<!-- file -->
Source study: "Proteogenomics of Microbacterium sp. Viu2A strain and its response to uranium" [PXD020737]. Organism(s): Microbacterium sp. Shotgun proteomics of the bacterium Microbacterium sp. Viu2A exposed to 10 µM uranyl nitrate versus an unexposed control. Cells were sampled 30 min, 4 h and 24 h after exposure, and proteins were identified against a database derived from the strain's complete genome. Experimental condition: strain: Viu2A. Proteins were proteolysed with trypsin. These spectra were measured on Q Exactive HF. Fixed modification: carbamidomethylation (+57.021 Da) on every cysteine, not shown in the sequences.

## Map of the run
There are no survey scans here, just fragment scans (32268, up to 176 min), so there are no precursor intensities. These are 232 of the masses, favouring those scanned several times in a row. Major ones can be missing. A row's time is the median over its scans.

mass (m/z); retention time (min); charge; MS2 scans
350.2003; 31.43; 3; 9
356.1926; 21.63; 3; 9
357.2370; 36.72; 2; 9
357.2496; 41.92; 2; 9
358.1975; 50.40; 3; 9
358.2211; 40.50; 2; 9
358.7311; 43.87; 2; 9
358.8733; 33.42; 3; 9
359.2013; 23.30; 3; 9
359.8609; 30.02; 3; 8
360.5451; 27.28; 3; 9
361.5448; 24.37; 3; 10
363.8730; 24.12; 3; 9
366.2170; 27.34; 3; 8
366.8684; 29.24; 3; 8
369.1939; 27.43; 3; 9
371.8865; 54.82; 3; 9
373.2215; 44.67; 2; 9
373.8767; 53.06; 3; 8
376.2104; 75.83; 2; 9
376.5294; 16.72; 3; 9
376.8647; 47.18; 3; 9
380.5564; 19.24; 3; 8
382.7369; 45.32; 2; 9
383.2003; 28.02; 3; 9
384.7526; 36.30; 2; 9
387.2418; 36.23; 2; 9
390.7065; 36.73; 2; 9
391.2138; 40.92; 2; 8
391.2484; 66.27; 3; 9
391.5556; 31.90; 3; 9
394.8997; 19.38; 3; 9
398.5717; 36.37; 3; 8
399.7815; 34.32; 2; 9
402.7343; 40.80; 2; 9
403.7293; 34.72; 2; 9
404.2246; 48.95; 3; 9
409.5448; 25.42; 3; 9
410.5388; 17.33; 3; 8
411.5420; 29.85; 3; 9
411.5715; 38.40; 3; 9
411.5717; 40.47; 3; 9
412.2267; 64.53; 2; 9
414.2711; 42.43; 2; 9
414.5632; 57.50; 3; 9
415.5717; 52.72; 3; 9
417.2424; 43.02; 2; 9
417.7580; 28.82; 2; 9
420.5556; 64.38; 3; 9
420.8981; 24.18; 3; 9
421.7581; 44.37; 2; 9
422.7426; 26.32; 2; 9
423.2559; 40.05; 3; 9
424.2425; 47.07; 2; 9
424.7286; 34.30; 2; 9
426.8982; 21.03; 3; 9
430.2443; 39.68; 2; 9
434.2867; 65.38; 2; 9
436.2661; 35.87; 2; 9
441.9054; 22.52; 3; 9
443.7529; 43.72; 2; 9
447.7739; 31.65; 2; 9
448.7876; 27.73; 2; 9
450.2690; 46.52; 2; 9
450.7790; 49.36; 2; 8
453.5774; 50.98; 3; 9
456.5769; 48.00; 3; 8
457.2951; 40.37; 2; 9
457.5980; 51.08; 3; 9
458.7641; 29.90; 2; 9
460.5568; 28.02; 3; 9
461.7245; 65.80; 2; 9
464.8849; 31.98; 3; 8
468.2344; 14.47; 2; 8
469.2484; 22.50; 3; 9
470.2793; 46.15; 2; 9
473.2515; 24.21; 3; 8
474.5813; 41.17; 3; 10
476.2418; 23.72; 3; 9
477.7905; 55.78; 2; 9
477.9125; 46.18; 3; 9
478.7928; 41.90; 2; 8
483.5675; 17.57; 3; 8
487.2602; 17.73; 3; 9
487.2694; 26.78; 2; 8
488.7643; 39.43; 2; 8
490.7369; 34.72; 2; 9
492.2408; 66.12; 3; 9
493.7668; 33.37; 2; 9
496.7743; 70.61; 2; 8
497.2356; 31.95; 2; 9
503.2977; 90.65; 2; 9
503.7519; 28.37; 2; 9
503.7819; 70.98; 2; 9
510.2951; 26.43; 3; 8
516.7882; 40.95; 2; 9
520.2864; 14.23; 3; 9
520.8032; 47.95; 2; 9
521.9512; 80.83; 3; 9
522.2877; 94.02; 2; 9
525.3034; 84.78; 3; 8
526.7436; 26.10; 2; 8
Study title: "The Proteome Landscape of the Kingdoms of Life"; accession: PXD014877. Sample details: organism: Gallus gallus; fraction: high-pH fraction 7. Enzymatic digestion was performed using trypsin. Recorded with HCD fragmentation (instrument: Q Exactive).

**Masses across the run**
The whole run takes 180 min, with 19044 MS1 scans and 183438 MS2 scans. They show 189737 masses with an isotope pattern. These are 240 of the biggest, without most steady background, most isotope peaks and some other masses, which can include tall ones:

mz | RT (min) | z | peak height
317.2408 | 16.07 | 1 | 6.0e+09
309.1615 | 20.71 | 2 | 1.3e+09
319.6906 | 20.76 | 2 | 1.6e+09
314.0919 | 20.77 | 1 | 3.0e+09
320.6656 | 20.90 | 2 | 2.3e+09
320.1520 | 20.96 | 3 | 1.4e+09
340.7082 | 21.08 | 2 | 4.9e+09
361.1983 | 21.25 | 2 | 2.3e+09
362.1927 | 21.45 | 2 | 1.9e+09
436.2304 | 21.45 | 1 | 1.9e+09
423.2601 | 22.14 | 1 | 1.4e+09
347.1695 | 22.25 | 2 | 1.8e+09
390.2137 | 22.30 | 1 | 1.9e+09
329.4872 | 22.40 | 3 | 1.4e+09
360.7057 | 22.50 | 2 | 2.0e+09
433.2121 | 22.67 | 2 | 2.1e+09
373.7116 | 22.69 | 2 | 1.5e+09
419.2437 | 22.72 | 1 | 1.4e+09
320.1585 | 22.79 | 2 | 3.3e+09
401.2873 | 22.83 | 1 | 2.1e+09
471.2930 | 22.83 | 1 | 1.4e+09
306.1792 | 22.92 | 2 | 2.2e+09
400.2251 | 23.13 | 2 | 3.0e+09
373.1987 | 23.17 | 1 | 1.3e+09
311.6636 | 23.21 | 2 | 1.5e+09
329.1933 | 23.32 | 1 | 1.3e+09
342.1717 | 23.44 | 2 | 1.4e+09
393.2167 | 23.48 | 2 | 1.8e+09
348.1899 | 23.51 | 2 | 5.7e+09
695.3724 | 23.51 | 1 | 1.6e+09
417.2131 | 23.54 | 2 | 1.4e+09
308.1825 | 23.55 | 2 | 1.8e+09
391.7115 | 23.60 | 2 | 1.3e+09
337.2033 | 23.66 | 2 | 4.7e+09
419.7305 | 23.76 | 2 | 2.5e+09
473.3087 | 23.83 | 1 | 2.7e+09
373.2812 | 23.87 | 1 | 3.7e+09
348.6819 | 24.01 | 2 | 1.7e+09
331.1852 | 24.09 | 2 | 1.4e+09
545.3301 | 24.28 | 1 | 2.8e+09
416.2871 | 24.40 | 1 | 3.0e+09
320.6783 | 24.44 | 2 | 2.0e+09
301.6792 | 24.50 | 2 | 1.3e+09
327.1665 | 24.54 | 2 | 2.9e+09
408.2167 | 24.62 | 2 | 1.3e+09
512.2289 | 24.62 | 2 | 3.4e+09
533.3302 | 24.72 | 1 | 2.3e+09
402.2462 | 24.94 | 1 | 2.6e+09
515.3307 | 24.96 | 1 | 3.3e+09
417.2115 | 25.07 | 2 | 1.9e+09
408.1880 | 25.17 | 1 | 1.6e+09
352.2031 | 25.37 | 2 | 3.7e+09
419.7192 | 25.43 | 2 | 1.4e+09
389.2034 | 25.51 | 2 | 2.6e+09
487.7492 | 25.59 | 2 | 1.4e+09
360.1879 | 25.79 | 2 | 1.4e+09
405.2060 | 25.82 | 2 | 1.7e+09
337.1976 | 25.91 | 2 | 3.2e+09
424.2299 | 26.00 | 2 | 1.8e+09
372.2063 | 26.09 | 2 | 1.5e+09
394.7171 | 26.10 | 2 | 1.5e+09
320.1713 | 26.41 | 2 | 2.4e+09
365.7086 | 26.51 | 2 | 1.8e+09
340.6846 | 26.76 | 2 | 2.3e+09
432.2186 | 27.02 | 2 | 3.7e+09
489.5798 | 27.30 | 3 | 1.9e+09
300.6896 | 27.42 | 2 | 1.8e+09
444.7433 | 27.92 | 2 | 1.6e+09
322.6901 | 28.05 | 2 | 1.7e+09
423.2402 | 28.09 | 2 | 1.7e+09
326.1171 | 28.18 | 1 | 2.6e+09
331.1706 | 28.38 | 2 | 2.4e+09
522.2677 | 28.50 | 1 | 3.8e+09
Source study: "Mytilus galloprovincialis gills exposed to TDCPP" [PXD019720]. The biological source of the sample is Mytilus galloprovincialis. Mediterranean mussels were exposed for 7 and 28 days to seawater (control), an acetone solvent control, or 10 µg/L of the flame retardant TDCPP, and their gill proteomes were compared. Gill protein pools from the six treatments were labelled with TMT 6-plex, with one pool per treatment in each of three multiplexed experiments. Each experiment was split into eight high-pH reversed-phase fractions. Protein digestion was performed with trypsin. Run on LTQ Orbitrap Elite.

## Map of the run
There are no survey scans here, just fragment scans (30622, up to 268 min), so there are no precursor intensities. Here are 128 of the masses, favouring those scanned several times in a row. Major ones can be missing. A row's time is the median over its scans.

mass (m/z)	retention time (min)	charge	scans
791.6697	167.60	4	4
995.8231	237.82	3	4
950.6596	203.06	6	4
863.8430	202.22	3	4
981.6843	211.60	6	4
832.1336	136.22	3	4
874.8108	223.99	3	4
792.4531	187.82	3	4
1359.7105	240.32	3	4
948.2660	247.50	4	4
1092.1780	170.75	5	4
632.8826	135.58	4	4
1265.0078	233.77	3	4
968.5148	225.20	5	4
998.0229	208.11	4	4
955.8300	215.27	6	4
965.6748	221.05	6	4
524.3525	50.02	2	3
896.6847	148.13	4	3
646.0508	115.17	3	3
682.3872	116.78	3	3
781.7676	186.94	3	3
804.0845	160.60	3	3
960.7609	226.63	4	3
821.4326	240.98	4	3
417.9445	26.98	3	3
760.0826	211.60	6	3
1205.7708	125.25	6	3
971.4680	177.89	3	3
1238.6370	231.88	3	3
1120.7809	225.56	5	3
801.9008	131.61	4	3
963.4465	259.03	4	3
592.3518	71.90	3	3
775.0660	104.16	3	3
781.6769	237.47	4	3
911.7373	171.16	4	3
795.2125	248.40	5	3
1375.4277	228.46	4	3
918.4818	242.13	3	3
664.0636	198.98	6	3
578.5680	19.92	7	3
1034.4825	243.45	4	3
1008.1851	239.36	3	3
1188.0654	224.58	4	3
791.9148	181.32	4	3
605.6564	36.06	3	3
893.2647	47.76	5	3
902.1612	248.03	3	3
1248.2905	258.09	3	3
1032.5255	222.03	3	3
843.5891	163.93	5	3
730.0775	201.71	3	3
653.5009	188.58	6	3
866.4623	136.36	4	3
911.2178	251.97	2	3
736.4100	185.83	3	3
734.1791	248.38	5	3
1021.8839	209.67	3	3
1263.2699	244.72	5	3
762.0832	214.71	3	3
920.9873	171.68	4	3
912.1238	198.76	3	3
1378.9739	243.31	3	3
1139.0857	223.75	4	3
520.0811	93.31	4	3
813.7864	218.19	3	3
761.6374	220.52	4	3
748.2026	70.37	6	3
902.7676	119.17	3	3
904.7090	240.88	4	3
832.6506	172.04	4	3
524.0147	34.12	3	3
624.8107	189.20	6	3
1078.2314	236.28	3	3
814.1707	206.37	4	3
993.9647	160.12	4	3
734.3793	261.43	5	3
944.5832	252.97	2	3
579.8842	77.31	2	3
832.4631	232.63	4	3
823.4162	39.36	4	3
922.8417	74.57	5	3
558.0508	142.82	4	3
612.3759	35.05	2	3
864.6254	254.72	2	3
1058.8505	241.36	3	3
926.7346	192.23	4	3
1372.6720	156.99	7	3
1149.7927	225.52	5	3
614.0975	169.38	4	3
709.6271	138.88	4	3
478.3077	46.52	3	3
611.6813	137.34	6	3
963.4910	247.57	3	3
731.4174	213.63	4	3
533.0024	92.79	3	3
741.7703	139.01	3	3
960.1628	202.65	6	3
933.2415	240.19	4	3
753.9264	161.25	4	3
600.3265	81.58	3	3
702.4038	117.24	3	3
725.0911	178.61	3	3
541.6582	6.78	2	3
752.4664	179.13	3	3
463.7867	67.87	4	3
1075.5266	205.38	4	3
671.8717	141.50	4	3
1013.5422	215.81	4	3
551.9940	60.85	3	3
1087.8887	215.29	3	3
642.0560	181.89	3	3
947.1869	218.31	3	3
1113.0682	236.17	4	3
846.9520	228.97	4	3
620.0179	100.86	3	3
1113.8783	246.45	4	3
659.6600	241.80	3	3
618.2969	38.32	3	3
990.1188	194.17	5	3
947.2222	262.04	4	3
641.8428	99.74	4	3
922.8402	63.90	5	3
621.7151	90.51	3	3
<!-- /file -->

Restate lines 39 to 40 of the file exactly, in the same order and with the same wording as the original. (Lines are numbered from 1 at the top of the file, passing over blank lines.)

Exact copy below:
402.7343; 40.80; 2; 9
403.7293; 34.72; 2; 9